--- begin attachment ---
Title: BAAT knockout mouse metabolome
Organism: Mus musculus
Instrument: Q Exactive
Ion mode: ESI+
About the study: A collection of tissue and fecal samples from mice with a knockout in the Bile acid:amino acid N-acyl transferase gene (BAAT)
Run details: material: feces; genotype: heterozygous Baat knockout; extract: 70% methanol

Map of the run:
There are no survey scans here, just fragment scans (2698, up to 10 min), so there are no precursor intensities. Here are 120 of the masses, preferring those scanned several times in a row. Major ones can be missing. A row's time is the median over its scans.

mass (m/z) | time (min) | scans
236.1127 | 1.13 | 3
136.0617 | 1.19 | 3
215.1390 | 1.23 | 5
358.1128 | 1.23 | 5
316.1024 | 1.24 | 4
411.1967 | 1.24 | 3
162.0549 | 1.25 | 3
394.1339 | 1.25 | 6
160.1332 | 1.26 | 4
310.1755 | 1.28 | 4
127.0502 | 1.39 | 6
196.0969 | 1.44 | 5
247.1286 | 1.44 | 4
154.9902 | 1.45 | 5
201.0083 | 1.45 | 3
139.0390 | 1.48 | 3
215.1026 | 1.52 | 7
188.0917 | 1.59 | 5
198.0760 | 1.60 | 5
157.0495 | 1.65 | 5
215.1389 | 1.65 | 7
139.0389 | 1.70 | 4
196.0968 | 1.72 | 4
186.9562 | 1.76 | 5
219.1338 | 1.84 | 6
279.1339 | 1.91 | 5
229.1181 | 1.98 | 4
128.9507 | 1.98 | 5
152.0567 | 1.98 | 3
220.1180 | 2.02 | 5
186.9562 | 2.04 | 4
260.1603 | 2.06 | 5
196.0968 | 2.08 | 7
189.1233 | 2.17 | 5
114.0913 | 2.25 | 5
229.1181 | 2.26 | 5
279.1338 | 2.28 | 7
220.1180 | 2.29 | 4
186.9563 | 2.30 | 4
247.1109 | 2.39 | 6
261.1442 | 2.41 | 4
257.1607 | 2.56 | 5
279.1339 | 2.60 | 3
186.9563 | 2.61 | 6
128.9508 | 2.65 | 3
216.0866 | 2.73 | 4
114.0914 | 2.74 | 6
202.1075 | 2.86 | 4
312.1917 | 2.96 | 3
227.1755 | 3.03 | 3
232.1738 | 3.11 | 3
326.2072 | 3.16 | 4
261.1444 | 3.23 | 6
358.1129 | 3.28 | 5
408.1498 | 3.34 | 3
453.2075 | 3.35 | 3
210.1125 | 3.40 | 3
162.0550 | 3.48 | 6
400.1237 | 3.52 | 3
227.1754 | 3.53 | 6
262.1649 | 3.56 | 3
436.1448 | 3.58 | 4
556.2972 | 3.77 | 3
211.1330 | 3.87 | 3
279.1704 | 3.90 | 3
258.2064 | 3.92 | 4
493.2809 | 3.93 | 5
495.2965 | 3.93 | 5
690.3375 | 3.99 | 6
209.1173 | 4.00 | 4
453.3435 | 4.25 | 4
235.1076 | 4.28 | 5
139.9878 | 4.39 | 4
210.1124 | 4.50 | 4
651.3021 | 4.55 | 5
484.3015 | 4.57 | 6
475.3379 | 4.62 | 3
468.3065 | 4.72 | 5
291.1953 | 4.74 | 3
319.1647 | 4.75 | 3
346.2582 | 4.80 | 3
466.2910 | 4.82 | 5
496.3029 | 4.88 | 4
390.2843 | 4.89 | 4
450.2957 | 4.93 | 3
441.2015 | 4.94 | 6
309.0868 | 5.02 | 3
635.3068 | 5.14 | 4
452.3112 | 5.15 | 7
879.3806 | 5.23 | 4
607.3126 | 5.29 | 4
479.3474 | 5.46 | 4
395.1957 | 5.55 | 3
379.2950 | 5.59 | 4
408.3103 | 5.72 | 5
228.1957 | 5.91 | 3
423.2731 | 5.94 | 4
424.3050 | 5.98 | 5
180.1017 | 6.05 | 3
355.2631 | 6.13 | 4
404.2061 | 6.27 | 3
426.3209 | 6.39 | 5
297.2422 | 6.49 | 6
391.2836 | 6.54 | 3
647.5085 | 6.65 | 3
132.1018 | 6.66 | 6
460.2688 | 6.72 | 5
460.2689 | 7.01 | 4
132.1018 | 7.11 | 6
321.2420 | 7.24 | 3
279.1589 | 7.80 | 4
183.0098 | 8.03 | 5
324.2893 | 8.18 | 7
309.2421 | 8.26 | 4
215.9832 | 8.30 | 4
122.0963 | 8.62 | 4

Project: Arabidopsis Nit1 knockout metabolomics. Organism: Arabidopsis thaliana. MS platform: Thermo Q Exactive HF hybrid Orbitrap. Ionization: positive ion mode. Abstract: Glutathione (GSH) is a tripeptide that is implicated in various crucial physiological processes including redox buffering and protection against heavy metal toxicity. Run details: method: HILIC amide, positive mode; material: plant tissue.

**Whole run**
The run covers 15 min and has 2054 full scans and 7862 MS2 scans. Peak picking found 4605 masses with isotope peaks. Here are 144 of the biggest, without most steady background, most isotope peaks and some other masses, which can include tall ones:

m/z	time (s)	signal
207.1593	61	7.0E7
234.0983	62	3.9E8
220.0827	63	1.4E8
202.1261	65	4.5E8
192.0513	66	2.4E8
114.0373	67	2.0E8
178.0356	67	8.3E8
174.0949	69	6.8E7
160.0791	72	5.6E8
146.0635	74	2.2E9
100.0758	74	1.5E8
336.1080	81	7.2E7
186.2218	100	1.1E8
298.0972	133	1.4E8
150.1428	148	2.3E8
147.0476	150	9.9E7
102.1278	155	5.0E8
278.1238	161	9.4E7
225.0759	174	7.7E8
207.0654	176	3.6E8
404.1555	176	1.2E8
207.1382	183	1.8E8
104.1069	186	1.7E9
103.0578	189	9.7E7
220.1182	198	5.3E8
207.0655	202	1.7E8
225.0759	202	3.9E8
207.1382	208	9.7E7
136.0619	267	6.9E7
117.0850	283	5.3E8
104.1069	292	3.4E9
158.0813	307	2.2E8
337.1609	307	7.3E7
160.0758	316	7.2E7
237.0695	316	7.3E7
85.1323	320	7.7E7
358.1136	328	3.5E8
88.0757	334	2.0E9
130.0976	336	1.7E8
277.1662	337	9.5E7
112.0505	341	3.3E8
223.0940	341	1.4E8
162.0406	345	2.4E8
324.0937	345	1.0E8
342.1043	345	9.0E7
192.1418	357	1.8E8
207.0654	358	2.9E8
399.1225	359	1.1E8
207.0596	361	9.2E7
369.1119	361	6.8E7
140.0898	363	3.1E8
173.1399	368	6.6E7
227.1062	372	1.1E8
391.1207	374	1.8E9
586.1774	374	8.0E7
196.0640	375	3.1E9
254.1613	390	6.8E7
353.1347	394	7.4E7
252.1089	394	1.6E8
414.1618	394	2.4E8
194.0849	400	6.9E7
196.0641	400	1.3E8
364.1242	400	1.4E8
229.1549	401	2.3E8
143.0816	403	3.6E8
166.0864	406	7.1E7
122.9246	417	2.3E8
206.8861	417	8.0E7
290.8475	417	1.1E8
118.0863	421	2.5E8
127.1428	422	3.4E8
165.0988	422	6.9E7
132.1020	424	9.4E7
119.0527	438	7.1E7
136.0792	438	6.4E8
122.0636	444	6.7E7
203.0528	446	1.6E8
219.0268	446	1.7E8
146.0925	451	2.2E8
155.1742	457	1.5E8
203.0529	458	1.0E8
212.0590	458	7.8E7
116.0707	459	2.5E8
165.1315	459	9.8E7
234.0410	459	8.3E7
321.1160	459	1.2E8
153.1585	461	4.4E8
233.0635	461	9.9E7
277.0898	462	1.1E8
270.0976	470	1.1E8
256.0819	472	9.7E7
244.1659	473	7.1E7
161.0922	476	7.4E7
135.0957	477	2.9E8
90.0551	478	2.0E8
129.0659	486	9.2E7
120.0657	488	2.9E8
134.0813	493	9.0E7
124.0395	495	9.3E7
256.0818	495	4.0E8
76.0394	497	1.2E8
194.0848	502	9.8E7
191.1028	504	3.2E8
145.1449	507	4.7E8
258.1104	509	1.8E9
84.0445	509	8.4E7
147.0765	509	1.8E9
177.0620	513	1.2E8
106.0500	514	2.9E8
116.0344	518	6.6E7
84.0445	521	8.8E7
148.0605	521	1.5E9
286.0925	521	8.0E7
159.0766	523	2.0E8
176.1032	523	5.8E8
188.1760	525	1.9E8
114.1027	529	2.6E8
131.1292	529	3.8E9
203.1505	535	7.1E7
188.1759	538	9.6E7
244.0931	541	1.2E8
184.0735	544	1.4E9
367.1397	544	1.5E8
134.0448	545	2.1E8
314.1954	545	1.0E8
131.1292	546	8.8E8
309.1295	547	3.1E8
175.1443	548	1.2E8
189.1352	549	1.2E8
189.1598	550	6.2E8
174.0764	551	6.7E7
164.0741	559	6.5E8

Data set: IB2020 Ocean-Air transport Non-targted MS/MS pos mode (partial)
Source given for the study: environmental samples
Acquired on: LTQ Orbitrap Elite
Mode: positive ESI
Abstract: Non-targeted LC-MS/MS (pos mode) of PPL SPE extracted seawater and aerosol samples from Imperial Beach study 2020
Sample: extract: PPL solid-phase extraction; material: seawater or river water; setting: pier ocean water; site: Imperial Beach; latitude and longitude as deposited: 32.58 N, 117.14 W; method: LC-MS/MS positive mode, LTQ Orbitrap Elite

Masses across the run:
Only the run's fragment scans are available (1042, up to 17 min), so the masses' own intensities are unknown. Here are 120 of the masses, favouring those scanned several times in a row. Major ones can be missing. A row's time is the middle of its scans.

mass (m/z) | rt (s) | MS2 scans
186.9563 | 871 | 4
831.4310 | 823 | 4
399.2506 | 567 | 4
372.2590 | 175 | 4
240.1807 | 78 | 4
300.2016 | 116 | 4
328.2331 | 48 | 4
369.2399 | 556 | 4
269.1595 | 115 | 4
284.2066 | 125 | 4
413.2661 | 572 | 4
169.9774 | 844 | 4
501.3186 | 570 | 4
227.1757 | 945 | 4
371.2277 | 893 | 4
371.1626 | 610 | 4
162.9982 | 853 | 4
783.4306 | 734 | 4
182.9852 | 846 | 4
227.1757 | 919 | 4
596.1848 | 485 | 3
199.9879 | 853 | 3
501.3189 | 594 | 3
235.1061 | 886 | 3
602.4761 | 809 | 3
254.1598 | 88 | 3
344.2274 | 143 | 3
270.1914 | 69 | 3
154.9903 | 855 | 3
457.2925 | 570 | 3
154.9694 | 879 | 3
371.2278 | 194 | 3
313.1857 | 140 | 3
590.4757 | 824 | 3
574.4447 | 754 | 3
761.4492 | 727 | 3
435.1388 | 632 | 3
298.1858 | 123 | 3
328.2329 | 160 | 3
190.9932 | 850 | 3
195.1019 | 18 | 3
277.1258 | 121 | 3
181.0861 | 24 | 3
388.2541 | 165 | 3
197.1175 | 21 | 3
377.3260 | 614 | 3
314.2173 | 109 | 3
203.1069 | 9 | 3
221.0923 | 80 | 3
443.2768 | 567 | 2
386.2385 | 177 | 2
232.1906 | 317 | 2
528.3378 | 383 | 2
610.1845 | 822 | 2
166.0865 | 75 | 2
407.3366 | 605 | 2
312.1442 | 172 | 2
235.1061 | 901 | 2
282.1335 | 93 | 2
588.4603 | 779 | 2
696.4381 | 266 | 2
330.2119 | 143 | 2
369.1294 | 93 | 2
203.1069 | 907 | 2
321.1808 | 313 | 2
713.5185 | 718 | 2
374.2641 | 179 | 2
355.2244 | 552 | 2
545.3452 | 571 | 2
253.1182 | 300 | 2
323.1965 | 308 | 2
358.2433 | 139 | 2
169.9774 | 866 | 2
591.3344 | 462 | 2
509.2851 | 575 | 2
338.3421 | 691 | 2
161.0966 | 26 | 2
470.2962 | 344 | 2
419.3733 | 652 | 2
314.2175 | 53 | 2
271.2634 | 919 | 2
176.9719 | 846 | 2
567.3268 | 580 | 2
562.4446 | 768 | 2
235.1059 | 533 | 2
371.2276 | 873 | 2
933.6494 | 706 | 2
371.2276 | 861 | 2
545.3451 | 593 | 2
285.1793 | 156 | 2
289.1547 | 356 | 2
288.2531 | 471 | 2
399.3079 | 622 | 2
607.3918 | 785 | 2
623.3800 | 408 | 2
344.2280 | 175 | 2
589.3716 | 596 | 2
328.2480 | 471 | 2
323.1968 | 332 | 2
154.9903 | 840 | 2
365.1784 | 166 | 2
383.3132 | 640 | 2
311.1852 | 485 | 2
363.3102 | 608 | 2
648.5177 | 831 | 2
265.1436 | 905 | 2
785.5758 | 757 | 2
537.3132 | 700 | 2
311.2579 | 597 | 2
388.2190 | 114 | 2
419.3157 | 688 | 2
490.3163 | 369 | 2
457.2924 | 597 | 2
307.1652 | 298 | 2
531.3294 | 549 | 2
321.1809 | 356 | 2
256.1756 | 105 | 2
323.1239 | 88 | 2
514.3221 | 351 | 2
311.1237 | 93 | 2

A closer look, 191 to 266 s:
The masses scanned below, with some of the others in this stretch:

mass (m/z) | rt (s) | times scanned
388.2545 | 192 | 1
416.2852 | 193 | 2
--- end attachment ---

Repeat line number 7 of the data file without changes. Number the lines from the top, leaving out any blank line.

Map of the run: